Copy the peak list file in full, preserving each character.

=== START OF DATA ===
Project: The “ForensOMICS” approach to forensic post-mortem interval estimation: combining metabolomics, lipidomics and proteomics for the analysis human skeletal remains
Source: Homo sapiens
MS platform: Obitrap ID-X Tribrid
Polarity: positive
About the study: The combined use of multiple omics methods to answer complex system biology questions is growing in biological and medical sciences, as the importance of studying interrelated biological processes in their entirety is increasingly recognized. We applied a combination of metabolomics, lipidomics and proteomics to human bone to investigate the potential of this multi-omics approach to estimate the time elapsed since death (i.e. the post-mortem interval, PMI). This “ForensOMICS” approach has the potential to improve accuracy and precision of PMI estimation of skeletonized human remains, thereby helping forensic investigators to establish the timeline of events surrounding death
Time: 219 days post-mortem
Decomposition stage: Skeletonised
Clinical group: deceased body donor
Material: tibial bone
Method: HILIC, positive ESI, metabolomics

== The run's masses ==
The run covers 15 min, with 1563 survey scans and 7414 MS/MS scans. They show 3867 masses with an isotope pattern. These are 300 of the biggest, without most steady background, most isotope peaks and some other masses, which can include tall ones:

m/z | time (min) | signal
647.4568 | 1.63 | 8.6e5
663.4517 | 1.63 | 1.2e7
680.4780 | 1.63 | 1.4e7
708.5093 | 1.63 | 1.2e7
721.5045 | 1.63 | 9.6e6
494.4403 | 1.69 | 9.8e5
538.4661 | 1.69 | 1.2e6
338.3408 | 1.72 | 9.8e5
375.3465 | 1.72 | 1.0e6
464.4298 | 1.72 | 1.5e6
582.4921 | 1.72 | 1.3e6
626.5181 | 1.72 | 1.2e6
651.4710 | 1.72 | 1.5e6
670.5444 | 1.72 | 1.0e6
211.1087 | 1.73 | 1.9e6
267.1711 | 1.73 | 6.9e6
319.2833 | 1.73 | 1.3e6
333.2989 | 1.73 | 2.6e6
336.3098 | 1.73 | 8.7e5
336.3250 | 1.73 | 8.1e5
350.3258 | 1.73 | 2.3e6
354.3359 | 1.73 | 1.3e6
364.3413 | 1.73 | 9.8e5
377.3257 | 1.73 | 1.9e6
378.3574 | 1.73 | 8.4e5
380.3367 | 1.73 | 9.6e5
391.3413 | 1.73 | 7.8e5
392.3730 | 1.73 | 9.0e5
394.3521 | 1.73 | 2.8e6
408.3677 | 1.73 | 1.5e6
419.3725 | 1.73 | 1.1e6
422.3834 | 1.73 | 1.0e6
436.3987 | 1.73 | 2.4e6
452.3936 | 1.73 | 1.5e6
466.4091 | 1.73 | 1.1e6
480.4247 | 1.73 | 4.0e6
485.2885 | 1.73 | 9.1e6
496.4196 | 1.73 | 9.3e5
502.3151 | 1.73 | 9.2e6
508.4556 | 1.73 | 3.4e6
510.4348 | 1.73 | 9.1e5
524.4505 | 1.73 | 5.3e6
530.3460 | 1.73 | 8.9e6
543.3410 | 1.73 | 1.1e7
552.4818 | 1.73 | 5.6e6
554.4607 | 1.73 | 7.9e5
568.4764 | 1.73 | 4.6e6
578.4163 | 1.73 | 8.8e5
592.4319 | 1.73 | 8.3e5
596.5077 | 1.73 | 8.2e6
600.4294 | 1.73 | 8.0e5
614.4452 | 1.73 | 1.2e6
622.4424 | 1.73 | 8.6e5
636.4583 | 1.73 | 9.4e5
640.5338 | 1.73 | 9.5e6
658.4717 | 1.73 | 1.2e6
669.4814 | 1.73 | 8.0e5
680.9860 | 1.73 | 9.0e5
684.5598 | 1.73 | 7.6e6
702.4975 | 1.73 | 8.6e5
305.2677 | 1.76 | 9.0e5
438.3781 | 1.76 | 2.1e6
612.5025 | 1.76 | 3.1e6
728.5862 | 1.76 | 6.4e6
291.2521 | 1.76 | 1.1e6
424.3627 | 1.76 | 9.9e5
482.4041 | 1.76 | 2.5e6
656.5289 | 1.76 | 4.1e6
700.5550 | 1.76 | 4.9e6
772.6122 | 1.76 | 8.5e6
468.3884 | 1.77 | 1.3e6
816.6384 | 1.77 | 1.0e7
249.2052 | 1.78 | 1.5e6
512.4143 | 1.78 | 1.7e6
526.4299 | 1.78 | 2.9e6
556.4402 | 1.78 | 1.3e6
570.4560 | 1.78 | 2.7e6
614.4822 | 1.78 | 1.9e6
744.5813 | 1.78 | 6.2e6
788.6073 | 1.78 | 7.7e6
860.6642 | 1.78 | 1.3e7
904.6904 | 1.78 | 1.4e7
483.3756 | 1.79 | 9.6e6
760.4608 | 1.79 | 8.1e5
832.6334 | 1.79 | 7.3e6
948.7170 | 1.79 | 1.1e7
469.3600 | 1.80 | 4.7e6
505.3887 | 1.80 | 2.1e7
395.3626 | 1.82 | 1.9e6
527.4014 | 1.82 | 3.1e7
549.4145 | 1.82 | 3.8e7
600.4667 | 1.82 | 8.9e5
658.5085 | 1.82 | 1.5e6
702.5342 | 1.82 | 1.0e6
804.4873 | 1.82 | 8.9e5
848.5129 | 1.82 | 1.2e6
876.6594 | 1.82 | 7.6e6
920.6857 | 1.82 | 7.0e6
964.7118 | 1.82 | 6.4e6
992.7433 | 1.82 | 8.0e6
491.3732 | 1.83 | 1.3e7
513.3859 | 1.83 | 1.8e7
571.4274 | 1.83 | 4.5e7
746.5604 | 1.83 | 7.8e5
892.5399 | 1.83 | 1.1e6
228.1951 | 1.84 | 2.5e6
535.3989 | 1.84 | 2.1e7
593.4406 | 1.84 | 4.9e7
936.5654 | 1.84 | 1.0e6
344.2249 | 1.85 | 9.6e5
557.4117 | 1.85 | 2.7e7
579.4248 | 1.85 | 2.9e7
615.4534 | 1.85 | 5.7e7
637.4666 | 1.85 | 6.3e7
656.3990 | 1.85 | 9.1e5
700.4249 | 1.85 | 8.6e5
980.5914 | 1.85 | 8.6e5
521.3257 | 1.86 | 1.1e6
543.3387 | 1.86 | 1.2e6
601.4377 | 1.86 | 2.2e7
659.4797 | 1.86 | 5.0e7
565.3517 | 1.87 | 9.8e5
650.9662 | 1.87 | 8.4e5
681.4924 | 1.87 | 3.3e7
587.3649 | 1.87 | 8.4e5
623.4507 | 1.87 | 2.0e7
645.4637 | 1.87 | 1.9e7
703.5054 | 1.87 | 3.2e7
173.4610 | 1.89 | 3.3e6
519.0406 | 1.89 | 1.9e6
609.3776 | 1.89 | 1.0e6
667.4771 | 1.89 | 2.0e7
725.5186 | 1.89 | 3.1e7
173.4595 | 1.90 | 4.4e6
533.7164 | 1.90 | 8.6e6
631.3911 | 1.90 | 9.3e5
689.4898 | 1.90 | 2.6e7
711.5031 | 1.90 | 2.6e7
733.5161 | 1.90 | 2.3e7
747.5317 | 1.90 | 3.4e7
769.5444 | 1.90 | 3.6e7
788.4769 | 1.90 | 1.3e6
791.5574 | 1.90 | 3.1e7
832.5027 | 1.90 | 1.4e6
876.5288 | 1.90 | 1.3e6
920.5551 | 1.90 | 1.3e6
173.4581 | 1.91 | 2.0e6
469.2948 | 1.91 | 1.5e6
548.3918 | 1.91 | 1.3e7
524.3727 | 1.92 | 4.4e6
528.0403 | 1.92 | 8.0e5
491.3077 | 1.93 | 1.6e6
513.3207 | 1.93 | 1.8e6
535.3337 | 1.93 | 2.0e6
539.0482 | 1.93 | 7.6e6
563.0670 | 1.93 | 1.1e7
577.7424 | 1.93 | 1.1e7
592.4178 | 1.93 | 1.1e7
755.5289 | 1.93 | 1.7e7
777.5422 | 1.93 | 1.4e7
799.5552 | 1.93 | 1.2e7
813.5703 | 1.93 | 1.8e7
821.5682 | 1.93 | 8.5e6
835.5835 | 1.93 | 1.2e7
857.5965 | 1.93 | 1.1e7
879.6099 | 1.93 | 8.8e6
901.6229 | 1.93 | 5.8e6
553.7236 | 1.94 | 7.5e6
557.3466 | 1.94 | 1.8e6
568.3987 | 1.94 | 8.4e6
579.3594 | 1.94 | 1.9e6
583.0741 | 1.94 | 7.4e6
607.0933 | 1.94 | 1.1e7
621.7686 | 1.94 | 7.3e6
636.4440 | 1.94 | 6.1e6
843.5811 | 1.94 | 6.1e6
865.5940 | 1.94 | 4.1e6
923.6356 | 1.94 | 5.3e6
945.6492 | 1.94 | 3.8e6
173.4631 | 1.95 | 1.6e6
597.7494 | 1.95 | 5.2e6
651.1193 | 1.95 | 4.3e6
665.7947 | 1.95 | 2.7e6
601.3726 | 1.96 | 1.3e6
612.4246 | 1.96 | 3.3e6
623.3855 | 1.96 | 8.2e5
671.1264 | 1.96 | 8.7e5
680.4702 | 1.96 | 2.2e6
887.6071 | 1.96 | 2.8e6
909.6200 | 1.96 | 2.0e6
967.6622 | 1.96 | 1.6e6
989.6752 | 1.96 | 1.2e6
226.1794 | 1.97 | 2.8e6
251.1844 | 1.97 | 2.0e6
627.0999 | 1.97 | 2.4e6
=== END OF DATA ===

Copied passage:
Project: The “ForensOMICS” approach to forensic post-mortem interval estimation: combining metabolomics, lipidomics and proteomics for the analysis human skeletal remains
Source: Homo sapiens
MS platform: Obitrap ID-X Tribrid
Polarity: positive
About the study: The combined use of multiple omics methods to answer complex system biology questions is growing in biological and medical sciences, as the importance of studying interrelated biological processes in their entirety is increasingly recognized. We applied a combination of metabolomics, lipidomics and proteomics to human bone to investigate the potential of this multi-omics approach to estimate the time elapsed since death (i.e. the post-mortem interval, PMI). This “ForensOMICS” approach has the potential to improve accuracy and precision of PMI estimation of skeletonized human remains, thereby helping forensic investigators to establish the timeline of events surrounding death
Time: 219 days post-mortem
Decomposition stage: Skeletonised
Clinical group: deceased body donor
Material: tibial bone
Method: HILIC, positive ESI, metabolomics

== The run's masses ==
The run covers 15 min, with 1563 survey scans and 7414 MS/MS scans. They show 3867 masses with an isotope pattern. These are 300 of the biggest, without most steady background, most isotope peaks and some other masses, which can include tall ones:

m/z | time (min) | signal
647.4568 | 1.63 | 8.6e5
663.4517 | 1.63 | 1.2e7
680.4780 | 1.63 | 1.4e7
708.5093 | 1.63 | 1.2e7
721.5045 | 1.63 | 9.6e6
494.4403 | 1.69 | 9.8e5
538.4661 | 1.69 | 1.2e6
338.3408 | 1.72 | 9.8e5
375.3465 | 1.72 | 1.0e6
464.4298 | 1.72 | 1.5e6
582.4921 | 1.72 | 1.3e6
626.5181 | 1.72 | 1.2e6
651.4710 | 1.72 | 1.5e6
670.5444 | 1.72 | 1.0e6
211.1087 | 1.73 | 1.9e6
267.1711 | 1.73 | 6.9e6
319.2833 | 1.73 | 1.3e6
333.2989 | 1.73 | 2.6e6
336.3098 | 1.73 | 8.7e5
336.3250 | 1.73 | 8.1e5
350.3258 | 1.73 | 2.3e6
354.3359 | 1.73 | 1.3e6
364.3413 | 1.73 | 9.8e5
377.3257 | 1.73 | 1.9e6
378.3574 | 1.73 | 8.4e5
380.3367 | 1.73 | 9.6e5
391.3413 | 1.73 | 7.8e5
392.3730 | 1.73 | 9.0e5
394.3521 | 1.73 | 2.8e6
408.3677 | 1.73 | 1.5e6
419.3725 | 1.73 | 1.1e6
422.3834 | 1.73 | 1.0e6
436.3987 | 1.73 | 2.4e6
452.3936 | 1.73 | 1.5e6
466.4091 | 1.73 | 1.1e6
480.4247 | 1.73 | 4.0e6
485.2885 | 1.73 | 9.1e6
496.4196 | 1.73 | 9.3e5
502.3151 | 1.73 | 9.2e6
508.4556 | 1.73 | 3.4e6
510.4348 | 1.73 | 9.1e5
524.4505 | 1.73 | 5.3e6
530.3460 | 1.73 | 8.9e6
543.3410 | 1.73 | 1.1e7
552.4818 | 1.73 | 5.6e6
554.4607 | 1.73 | 7.9e5
568.4764 | 1.73 | 4.6e6
578.4163 | 1.73 | 8.8e5
592.4319 | 1.73 | 8.3e5
596.5077 | 1.73 | 8.2e6
600.4294 | 1.73 | 8.0e5
614.4452 | 1.73 | 1.2e6
622.4424 | 1.73 | 8.6e5
636.4583 | 1.73 | 9.4e5
640.5338 | 1.73 | 9.5e6
658.4717 | 1.73 | 1.2e6
669.4814 | 1.73 | 8.0e5
680.9860 | 1.73 | 9.0e5
684.5598 | 1.73 | 7.6e6
702.4975 | 1.73 | 8.6e5
305.2677 | 1.76 | 9.0e5
438.3781 | 1.76 | 2.1e6
612.5025 | 1.76 | 3.1e6
728.5862 | 1.76 | 6.4e6
291.2521 | 1.76 | 1.1e6
424.3627 | 1.76 | 9.9e5
482.4041 | 1.76 | 2.5e6
656.5289 | 1.76 | 4.1e6
700.5550 | 1.76 | 4.9e6
772.6122 | 1.76 | 8.5e6
468.3884 | 1.77 | 1.3e6
816.6384 | 1.77 | 1.0e7
249.2052 | 1.78 | 1.5e6
512.4143 | 1.78 | 1.7e6
526.4299 | 1.78 | 2.9e6
556.4402 | 1.78 | 1.3e6
570.4560 | 1.78 | 2.7e6
614.4822 | 1.78 | 1.9e6
744.5813 | 1.78 | 6.2e6
788.6073 | 1.78 | 7.7e6
860.6642 | 1.78 | 1.3e7
904.6904 | 1.78 | 1.4e7
483.3756 | 1.79 | 9.6e6
760.4608 | 1.79 | 8.1e5
832.6334 | 1.79 | 7.3e6
948.7170 | 1.79 | 1.1e7
469.3600 | 1.80 | 4.7e6
505.3887 | 1.80 | 2.1e7
395.3626 | 1.82 | 1.9e6
527.4014 | 1.82 | 3.1e7
549.4145 | 1.82 | 3.8e7
600.4667 | 1.82 | 8.9e5
658.5085 | 1.82 | 1.5e6
702.5342 | 1.82 | 1.0e6
804.4873 | 1.82 | 8.9e5
848.5129 | 1.82 | 1.2e6
876.6594 | 1.82 | 7.6e6
920.6857 | 1.82 | 7.0e6
964.7118 | 1.82 | 6.4e6
992.7433 | 1.82 | 8.0e6
491.3732 | 1.83 | 1.3e7
513.3859 | 1.83 | 1.8e7
571.4274 | 1.83 | 4.5e7
746.5604 | 1.83 | 7.8e5
892.5399 | 1.83 | 1.1e6
228.1951 | 1.84 | 2.5e6
535.3989 | 1.84 | 2.1e7
593.4406 | 1.84 | 4.9e7
936.5654 | 1.84 | 1.0e6
344.2249 | 1.85 | 9.6e5
557.4117 | 1.85 | 2.7e7
579.4248 | 1.85 | 2.9e7
615.4534 | 1.85 | 5.7e7
637.4666 | 1.85 | 6.3e7
656.3990 | 1.85 | 9.1e5
700.4249 | 1.85 | 8.6e5
980.5914 | 1.85 | 8.6e5
521.3257 | 1.86 | 1.1e6
543.3387 | 1.86 | 1.2e6
601.4377 | 1.86 | 2.2e7
659.4797 | 1.86 | 5.0e7
565.3517 | 1.87 | 9.8e5
650.9662 | 1.87 | 8.4e5
681.4924 | 1.87 | 3.3e7
587.3649 | 1.87 | 8.4e5
623.4507 | 1.87 | 2.0e7
645.4637 | 1.87 | 1.9e7
703.5054 | 1.87 | 3.2e7
173.4610 | 1.89 | 3.3e6
519.0406 | 1.89 | 1.9e6
609.3776 | 1.89 | 1.0e6
667.4771 | 1.89 | 2.0e7
725.5186 | 1.89 | 3.1e7
173.4595 | 1.90 | 4.4e6
533.7164 | 1.90 | 8.6e6
631.3911 | 1.90 | 9.3e5
689.4898 | 1.90 | 2.6e7
711.5031 | 1.90 | 2.6e7
733.5161 | 1.90 | 2.3e7
747.5317 | 1.90 | 3.4e7
769.5444 | 1.90 | 3.6e7
788.4769 | 1.90 | 1.3e6
791.5574 | 1.90 | 3.1e7
832.5027 | 1.90 | 1.4e6
876.5288 | 1.90 | 1.3e6
920.5551 | 1.90 | 1.3e6
173.4581 | 1.91 | 2.0e6
469.2948 | 1.91 | 1.5e6
548.3918 | 1.91 | 1.3e7
524.3727 | 1.92 | 4.4e6
528.0403 | 1.92 | 8.0e5
491.3077 | 1.93 | 1.6e6
513.3207 | 1.93 | 1.8e6
535.3337 | 1.93 | 2.0e6
539.0482 | 1.93 | 7.6e6
563.0670 | 1.93 | 1.1e7
577.7424 | 1.93 | 1.1e7
592.4178 | 1.93 | 1.1e7
755.5289 | 1.93 | 1.7e7
777.5422 | 1.93 | 1.4e7
799.5552 | 1.93 | 1.2e7
813.5703 | 1.93 | 1.8e7
821.5682 | 1.93 | 8.5e6
835.5835 | 1.93 | 1.2e7
857.5965 | 1.93 | 1.1e7
879.6099 | 1.93 | 8.8e6
901.6229 | 1.93 | 5.8e6
553.7236 | 1.94 | 7.5e6
557.3466 | 1.94 | 1.8e6
568.3987 | 1.94 | 8.4e6
579.3594 | 1.94 | 1.9e6
583.0741 | 1.94 | 7.4e6
607.0933 | 1.94 | 1.1e7
621.7686 | 1.94 | 7.3e6
636.4440 | 1.94 | 6.1e6
843.5811 | 1.94 | 6.1e6
865.5940 | 1.94 | 4.1e6
923.6356 | 1.94 | 5.3e6
945.6492 | 1.94 | 3.8e6
173.4631 | 1.95 | 1.6e6
597.7494 | 1.95 | 5.2e6
651.1193 | 1.95 | 4.3e6
665.7947 | 1.95 | 2.7e6
601.3726 | 1.96 | 1.3e6
612.4246 | 1.96 | 3.3e6
623.3855 | 1.96 | 8.2e5
671.1264 | 1.96 | 8.7e5
680.4702 | 1.96 | 2.2e6
887.6071 | 1.96 | 2.8e6
909.6200 | 1.96 | 2.0e6
967.6622 | 1.96 | 1.6e6
989.6752 | 1.96 | 1.2e6
226.1794 | 1.97 | 2.8e6
251.1844 | 1.97 | 2.0e6
627.0999 | 1.97 | 2.4e6